There is nothing like a nice swim in BC’s beautiful clear lakes, rivers and seashores to cool off from the summer heat. But there can be a danger lurking in even the most pristine waters.
According to The Province, just this past week, the deep, frigid waters of Harrison Lake claimed a young life for the third time this summer.
On August 7 a young woman died in what B.C. Coroners Service spokeswoman Barb McLintock described as a “swimming incident.”
On June 8, Daniel Dale Reid, 23, and Gary Duong, 25, died after an afternoon of rafting.
How Cold Water Kills Quickly
People tend to think that if they fall into cold water, they have time before hypothermia starts. But sudden and unexpected immersion in cold water below 15°C can result in death in as little as three minutes.
The killing factor is often the first shock of cold water on the body. In fact, cold shock and swimming failure cause more drowning fatalities in B.C. than hypothermia.
A person’s physical fitness or ability to swim will not save him or her from drowning in cold water. People have died in as little as 1 m (3 ft.) of cold water from which they could have stood up and walked out of if not for the effects of the cold.
Here is a list of some summer water safety tips offered by The Canadian Red Cross that will help to prevent water-related injuries and deaths:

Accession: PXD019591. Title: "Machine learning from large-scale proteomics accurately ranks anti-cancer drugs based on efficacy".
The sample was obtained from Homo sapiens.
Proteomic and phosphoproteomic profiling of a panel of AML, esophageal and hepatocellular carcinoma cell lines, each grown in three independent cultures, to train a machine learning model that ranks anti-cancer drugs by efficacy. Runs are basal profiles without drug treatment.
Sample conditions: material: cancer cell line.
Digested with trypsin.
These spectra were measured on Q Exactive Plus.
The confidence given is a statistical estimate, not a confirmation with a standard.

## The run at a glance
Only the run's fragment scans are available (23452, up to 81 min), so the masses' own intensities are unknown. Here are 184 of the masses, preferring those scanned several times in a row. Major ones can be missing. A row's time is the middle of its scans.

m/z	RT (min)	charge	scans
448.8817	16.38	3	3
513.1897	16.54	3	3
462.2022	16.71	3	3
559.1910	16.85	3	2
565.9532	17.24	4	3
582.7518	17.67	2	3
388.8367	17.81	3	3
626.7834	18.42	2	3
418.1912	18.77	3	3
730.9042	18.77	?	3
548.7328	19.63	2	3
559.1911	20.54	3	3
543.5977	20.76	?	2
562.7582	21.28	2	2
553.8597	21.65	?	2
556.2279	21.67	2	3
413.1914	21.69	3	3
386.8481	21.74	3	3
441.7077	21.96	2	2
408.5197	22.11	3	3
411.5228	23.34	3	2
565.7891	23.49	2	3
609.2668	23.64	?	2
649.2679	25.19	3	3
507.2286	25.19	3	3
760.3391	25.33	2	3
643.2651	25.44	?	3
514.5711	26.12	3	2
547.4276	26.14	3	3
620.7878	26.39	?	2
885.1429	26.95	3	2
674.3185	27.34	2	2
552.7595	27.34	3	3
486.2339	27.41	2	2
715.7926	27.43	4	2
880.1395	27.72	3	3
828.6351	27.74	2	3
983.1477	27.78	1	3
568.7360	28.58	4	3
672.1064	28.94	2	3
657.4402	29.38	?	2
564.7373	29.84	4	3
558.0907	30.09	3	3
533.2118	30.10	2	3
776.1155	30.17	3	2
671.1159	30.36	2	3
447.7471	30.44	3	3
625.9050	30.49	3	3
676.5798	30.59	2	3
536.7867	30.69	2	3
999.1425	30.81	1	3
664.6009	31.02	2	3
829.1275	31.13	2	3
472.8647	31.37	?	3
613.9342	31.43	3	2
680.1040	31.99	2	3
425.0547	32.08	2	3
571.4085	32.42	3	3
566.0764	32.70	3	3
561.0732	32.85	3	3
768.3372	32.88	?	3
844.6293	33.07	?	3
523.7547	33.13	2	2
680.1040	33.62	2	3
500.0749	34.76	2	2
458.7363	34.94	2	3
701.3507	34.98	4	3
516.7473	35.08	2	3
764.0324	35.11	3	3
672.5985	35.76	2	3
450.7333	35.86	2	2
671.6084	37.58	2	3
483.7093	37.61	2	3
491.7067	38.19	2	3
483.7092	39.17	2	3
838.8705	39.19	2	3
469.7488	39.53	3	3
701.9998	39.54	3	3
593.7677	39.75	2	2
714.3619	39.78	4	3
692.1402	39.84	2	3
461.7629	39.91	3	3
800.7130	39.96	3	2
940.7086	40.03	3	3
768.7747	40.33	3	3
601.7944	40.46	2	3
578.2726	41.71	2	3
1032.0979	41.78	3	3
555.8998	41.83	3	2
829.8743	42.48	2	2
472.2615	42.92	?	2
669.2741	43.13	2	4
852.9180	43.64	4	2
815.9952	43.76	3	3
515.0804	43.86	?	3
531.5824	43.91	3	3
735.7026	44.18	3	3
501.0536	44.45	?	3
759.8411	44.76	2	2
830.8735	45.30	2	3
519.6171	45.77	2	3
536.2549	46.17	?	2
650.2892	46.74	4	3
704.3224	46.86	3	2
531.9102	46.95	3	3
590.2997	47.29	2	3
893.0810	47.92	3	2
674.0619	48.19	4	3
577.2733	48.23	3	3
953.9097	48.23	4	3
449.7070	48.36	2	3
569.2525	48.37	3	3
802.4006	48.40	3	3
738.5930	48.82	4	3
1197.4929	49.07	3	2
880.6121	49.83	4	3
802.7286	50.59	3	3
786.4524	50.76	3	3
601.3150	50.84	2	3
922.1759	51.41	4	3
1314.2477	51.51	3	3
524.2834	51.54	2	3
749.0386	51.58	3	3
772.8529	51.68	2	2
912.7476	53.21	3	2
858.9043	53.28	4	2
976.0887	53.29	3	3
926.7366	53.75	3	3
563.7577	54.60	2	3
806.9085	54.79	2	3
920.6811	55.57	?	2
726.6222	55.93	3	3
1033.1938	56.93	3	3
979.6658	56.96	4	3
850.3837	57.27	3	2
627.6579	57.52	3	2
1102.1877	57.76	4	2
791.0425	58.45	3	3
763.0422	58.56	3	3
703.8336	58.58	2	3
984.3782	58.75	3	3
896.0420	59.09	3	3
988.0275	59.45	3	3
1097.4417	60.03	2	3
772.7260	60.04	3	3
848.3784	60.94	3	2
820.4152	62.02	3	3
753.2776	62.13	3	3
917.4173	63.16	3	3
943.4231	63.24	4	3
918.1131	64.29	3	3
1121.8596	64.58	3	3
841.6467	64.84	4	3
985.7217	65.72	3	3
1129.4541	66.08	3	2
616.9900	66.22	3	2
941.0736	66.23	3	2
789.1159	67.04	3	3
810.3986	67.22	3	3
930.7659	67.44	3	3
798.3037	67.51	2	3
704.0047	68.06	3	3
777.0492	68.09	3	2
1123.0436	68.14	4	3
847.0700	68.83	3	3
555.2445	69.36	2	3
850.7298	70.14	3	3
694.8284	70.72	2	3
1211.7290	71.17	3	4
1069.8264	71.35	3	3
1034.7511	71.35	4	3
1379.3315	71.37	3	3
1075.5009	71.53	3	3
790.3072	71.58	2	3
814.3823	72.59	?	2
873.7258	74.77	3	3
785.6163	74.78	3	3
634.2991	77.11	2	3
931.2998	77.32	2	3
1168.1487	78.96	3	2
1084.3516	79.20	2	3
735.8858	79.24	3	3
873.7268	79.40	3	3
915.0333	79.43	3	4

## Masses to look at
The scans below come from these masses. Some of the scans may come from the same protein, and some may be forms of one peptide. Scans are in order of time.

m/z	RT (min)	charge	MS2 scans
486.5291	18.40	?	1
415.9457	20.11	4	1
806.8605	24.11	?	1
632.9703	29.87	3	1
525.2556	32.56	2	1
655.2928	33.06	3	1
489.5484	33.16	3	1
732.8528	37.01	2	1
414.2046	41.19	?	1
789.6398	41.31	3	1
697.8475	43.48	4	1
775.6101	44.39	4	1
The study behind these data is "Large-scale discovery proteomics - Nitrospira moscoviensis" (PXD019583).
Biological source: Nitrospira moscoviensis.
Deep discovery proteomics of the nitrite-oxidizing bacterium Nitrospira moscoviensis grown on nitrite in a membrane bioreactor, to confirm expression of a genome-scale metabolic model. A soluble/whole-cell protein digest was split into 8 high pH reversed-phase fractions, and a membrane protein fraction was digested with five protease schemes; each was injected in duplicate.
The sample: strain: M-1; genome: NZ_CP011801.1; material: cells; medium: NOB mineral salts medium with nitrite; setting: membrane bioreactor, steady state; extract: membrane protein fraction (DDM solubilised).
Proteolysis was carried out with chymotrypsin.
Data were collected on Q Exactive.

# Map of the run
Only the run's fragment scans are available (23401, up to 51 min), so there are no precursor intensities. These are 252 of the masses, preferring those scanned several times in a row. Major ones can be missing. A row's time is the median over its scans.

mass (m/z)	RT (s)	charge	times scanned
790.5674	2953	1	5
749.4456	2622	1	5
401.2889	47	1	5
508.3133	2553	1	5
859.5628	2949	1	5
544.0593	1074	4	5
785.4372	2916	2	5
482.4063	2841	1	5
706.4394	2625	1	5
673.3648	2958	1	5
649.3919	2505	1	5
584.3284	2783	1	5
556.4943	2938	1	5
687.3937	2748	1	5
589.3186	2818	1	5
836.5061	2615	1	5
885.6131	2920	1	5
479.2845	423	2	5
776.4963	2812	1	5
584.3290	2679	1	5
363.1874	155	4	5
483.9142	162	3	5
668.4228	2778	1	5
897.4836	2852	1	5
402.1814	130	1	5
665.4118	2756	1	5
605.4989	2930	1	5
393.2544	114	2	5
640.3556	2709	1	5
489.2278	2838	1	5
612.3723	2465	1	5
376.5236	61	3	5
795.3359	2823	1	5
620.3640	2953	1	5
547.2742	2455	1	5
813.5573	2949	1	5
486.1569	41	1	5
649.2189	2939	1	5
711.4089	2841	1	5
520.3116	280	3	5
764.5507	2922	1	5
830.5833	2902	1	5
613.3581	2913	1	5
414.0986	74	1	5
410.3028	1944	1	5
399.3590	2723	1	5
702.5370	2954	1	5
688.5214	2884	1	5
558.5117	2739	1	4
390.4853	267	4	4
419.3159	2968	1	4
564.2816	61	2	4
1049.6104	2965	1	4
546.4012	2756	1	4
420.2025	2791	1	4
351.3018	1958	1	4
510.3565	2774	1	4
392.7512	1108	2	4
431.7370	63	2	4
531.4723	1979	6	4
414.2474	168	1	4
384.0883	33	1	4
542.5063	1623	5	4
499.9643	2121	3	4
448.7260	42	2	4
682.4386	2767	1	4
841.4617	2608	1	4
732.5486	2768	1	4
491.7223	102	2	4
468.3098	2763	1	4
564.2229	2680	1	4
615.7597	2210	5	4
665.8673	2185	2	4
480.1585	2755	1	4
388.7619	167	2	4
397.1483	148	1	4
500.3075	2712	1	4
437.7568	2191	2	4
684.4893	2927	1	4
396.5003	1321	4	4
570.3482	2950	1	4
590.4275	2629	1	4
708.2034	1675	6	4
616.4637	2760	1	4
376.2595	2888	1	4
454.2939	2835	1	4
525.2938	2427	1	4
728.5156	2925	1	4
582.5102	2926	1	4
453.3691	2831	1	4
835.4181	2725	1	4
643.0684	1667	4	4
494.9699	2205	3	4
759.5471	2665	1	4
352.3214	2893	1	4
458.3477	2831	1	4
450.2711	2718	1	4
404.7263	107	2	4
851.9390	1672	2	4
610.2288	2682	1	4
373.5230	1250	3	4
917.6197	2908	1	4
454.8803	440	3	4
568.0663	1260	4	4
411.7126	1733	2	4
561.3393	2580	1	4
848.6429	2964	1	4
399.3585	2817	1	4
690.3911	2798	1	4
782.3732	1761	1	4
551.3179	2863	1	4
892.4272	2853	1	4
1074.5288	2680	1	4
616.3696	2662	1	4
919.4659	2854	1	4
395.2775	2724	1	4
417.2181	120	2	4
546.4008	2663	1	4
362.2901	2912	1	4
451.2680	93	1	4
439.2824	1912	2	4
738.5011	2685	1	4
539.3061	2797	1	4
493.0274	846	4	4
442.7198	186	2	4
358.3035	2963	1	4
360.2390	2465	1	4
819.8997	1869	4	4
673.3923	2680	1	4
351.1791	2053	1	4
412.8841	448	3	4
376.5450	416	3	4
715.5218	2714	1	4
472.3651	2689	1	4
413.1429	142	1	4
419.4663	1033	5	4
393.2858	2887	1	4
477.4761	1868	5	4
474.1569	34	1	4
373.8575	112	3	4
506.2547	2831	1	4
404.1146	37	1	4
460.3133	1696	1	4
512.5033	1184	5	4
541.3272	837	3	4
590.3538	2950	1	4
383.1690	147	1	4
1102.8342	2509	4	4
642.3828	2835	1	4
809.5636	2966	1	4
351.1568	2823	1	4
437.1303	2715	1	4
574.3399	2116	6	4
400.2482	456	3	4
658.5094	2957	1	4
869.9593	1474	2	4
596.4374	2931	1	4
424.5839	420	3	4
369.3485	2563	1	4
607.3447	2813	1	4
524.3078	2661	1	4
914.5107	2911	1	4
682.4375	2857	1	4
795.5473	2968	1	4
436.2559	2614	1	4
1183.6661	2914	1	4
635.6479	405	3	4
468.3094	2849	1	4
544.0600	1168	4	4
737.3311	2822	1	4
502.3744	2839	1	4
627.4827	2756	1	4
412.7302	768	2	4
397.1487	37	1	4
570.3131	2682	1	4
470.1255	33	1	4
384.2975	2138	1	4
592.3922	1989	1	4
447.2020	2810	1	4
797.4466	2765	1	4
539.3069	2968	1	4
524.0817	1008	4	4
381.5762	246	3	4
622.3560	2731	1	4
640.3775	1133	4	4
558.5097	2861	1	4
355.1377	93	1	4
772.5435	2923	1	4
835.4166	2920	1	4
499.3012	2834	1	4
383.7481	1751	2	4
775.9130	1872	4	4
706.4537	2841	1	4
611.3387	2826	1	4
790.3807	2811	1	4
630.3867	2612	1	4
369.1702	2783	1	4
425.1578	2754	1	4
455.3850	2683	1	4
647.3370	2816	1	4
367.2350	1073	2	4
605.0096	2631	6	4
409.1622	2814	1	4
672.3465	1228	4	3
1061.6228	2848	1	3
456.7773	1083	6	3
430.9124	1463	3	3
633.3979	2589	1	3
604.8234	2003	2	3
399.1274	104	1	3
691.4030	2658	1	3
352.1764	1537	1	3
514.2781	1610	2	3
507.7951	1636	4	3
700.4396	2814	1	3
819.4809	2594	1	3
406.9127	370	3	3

- When boating, ensure everyone on board has a properly-fitted lifejacket on and fastened.
- Do not drink alcohol before or during swimming or boating activities.
- Be careful swimming in currents and know what to do if you get into trouble.
- Get trained through swimming and water safety lessons.
- Know how to respond in an emergency by taking first-aid lessons.
- Ensure children are supervised when near water
- Educate yourself on ways to fight hypothermia, in case you find yourself in very cold water
Just these few extra precautions can ensure that you and your family have a safe and happy British Columbia summer!
Last week, the family and friends of the drowning victims released a video on YouTube about the particular risks of rafting in the 60-kilometre-long glacier-fed lake.